03. March 2022

Boosting inter-agency coordination on anti-corruption and asset recovery in Kenya

Kenya training

Our International Centre for Asset Recovery (ICAR) training team was in the Kenyan capital Nairobi last week, delivering a Financial Investigations and Asset Recovery training course to a multi-agency group of officers responsible for anti-corruption and asset recovery.

Twenty-one officials from the Ethics and Anti-Corruption Commission (EACC), the Office of the Director of Public Prosecutions (ODPP), the Assets Recovery Agency (ARA) and the Judiciary took part in the five-day training programme, which involved working together to solve a complex simulated money laundering investigation.

The training is part of a newly expanded programme to support Kenya’s multi-agency approach to fighting corruption, funded by the UK Foreign, Commonwealth and Development Office (FCDO). The programme, implemented through our new office in Nairobi, builds on and seeks to boost Kenya’s rapidly growing capabilities to investigate and prosecute corruption and recover illicit assets.

Strengthening every link in the anti-corruption chain

Both the training workshop and new programme have an important focus on inter-agency coordination in corruption and asset recovery cases.

Kenya’s EACC has been a key driver behind many of Kenya’s recent asset recovery successes, and is now widely regarded as one of Africa’s most successful anti-corruption agencies. Officers have recovered around USD 118 million (at current exchange rates) since 2014–2015, with a substantial increase in the last two years. This has allowed the Government to invest over USD 17.5 million in recovered funds to finance the country’s Covid-19 response. The President was able to inform world leaders at the 2021 Special Session of the UN General Assembly Against Corruption of Kenya’s “upsurge in investigations, prosecutions and convictions for corruption”.

A fruitful collaboration through hands-on mentoring

UK support has been pivotal in the EACC’s increased ability to investigate and prosecute corruption and to recover illicit assets, including through ICAR. Our cooperation with the EACC dates back to 2005, with an expert advisor embedded at the agency since 2014.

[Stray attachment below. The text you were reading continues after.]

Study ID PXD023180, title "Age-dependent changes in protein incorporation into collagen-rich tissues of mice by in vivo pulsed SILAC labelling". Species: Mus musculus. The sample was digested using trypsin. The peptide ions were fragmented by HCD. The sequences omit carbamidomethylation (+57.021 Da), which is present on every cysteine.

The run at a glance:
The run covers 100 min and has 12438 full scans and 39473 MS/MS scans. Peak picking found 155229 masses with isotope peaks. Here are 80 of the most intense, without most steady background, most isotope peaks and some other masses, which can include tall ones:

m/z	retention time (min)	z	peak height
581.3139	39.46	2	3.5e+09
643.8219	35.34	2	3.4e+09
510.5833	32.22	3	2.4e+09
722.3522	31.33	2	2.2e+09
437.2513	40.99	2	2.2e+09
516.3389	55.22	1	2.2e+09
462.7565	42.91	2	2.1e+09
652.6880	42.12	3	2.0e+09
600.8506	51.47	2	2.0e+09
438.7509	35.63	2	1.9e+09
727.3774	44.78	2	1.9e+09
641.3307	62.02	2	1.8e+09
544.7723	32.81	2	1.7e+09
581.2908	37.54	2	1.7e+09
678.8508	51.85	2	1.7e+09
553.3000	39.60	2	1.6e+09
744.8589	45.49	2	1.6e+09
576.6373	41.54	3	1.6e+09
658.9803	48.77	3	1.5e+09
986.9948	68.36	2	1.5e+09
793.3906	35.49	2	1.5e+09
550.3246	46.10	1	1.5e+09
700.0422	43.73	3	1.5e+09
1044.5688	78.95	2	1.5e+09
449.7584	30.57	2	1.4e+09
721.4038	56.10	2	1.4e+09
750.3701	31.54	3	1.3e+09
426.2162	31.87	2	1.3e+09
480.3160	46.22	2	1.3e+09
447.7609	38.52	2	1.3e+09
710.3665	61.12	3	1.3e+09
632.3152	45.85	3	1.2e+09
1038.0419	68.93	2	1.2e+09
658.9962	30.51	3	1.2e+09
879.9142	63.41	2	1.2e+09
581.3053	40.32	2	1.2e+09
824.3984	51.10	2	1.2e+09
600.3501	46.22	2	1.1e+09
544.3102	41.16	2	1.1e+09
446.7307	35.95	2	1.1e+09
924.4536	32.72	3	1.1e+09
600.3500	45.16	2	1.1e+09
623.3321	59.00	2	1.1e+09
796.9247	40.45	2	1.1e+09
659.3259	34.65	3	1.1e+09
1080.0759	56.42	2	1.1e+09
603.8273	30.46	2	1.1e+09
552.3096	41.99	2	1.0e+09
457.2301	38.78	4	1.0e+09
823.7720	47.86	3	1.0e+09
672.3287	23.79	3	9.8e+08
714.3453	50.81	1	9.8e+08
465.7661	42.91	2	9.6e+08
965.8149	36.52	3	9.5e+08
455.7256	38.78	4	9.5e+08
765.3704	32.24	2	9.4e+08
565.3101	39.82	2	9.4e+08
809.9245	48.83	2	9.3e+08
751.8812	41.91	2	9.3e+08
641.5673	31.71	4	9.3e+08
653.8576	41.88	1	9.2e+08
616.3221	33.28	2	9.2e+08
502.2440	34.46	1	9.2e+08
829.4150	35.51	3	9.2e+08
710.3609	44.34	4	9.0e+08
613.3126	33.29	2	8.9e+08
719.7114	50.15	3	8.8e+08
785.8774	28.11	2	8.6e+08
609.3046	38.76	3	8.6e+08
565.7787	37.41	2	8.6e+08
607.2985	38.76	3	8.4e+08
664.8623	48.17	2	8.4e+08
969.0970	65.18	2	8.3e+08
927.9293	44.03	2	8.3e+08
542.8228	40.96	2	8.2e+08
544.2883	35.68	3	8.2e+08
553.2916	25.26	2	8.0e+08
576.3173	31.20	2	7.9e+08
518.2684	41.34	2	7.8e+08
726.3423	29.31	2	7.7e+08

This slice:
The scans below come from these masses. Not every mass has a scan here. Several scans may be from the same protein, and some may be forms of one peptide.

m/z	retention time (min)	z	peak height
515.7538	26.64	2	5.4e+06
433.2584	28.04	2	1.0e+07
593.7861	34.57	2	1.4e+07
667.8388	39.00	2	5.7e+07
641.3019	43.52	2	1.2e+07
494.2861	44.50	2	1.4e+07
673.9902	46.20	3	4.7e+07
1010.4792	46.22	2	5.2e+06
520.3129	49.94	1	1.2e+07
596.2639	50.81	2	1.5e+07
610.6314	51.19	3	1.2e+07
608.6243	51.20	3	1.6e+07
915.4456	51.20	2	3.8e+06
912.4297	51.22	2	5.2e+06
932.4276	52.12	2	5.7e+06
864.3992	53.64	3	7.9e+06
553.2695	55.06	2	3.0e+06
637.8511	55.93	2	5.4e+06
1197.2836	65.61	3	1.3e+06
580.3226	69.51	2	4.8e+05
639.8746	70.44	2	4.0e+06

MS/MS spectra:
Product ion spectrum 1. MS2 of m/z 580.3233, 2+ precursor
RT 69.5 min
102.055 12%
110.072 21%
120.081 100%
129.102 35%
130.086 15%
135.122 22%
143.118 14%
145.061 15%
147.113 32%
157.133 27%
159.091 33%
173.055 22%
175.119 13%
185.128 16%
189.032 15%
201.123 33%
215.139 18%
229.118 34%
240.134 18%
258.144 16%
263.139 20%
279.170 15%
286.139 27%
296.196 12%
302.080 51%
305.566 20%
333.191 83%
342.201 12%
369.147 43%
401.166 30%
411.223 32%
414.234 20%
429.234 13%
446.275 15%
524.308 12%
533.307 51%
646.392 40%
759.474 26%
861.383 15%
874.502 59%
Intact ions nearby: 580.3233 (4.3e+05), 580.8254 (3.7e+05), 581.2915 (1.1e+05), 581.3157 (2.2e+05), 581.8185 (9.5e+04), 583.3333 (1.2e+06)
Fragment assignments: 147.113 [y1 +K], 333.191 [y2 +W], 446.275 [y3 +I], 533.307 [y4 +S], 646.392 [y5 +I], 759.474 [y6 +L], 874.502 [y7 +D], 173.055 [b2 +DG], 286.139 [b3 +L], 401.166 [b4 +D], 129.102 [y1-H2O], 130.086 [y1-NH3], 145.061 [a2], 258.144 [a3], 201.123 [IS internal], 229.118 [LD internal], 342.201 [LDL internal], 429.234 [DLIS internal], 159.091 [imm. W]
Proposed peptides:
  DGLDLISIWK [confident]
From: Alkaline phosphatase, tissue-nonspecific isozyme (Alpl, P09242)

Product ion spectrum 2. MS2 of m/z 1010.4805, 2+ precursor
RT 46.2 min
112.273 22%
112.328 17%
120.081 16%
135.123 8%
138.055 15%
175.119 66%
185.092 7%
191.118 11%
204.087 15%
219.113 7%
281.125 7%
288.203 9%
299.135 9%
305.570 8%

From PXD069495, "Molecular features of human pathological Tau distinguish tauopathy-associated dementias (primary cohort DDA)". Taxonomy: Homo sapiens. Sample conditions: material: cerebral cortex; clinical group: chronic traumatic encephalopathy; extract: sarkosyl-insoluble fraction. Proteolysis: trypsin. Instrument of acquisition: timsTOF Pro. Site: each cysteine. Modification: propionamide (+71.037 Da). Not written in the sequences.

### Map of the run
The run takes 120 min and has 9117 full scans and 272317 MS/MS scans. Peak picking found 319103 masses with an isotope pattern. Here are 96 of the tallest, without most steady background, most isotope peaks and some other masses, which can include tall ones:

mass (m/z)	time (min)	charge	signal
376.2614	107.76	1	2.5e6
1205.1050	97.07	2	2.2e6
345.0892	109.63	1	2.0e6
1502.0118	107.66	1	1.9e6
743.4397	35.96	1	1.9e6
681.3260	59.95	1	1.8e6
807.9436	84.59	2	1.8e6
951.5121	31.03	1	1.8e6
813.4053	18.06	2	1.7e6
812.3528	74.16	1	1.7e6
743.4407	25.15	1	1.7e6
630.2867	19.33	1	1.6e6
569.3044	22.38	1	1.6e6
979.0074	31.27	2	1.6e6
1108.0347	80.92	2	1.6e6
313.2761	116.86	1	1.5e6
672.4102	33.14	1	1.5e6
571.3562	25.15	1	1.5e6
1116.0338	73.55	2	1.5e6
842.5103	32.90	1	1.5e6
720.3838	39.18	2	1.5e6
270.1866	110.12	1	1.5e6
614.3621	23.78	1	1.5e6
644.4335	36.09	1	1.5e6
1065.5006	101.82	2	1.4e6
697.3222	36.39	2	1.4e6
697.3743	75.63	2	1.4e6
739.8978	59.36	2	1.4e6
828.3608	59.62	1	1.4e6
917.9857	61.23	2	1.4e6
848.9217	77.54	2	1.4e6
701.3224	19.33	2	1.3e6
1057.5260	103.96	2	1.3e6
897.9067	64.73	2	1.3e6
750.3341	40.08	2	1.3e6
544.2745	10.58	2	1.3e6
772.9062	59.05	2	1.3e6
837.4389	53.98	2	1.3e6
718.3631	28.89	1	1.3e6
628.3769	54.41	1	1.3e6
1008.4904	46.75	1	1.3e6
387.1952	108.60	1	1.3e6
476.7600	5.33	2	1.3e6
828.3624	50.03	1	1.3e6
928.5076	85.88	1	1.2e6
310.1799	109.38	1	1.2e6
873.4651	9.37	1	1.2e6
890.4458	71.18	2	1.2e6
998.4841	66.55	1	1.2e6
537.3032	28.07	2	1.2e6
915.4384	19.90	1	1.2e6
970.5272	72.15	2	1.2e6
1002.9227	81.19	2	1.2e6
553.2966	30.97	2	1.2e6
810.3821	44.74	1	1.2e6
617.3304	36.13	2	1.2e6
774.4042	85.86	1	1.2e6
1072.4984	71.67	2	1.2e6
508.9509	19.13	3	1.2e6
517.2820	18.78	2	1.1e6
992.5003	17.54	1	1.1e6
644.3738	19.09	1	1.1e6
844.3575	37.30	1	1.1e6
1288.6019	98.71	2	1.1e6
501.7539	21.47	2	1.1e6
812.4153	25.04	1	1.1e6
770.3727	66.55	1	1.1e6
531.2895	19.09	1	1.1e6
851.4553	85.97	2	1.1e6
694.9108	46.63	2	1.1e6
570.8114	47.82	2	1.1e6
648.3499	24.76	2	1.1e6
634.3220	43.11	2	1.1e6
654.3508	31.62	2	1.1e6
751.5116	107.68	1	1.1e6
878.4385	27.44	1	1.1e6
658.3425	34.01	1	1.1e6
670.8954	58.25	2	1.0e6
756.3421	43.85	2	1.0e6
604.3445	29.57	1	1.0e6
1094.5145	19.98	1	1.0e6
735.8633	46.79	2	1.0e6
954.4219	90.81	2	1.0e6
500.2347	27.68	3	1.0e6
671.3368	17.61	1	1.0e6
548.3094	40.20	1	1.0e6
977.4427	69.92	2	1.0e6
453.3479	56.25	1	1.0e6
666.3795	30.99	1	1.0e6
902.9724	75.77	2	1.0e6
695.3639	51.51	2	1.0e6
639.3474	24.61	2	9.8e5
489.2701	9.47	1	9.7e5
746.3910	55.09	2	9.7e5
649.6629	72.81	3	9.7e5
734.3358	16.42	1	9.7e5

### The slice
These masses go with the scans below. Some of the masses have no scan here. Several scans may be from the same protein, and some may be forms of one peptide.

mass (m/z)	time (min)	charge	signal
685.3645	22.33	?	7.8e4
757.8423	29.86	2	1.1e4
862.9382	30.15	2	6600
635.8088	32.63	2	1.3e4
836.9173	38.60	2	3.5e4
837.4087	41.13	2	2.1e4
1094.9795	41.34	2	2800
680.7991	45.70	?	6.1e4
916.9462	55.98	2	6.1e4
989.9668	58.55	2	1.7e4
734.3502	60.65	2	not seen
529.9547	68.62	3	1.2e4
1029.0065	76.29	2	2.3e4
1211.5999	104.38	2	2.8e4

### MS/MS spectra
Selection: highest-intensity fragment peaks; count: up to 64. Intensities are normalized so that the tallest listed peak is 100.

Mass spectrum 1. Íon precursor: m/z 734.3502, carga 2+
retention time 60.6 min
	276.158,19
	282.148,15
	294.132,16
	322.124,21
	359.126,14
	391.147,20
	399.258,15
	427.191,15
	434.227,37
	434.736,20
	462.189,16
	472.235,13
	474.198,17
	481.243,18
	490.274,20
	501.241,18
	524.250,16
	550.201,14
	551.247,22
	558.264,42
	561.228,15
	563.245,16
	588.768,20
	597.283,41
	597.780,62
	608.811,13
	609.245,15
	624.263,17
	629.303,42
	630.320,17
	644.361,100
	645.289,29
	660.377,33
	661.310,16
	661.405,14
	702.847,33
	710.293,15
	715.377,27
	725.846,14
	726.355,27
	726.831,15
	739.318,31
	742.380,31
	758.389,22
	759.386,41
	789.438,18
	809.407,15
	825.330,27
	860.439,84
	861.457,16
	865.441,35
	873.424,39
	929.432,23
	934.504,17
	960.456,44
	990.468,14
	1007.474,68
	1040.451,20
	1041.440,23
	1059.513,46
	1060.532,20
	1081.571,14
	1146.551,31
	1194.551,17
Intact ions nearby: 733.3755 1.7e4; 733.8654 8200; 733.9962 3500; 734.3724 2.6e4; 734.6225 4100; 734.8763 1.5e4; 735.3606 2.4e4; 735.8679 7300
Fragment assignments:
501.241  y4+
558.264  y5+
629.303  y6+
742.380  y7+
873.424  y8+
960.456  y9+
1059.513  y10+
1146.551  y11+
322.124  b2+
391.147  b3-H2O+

The EACC’s senior leadership recently confirmed that our hands-on mentoring has led to systemic changes and real progress in the EACC’s ability to prosecute corruption and recover the proceeds of corruption. “Financial profiling of suspects and financial investigations have been established as a permanent feature in every intelligence-gathering and investigations work plan”, they said. International cooperation has also seen a major boost, with 45 mutual legal assistance requests made to 20 jurisdictions between 2014 and 2020; evidence received has enabled important corruption cases that had stalled to recommence.

Training that brings a step change in capacity

In opening remarks Phillip Kagucia, the EACC's Deputy Director and Head of Asset Recovery, mentioned that he was:

"very fortunate to go through the same training conducted by the ICAR training team in 2012. It is no coincidence that soon after that the quality of investigations improved and, within no time, we began enjoying success in asset recovery. Part of the reason we were ultimately successful as EACC was due to our ability to provide an alternative method of financial analysis (Sources and Application) after the initial method (Bank Deposits) failed to persuade the court. This case crystallised the ingredients for forfeiture of unexplained assets in Kenya and opened the way for law enforcement agencies to recover assets that are the proceeds of corruption and other crimes”.

Participants commented on how the practical tests and group engagement helped their understanding, with one stating that the "following-the-leads exercise changed my mind on how I will be looking at cases." Another commended the multi-agency approach, stating that "it was a good forum to interact with other state agencies."

Looking forward

In addition to building on these successful steps forward, the new UK-funded ICAR programme in Kenya seeks to strengthen other elements in the anti-corruption and asset recovery chain that have not received a comparable level of sustained support.

This includes capacity and coordination with other key agencies, including the ODPP, ARA and judiciary.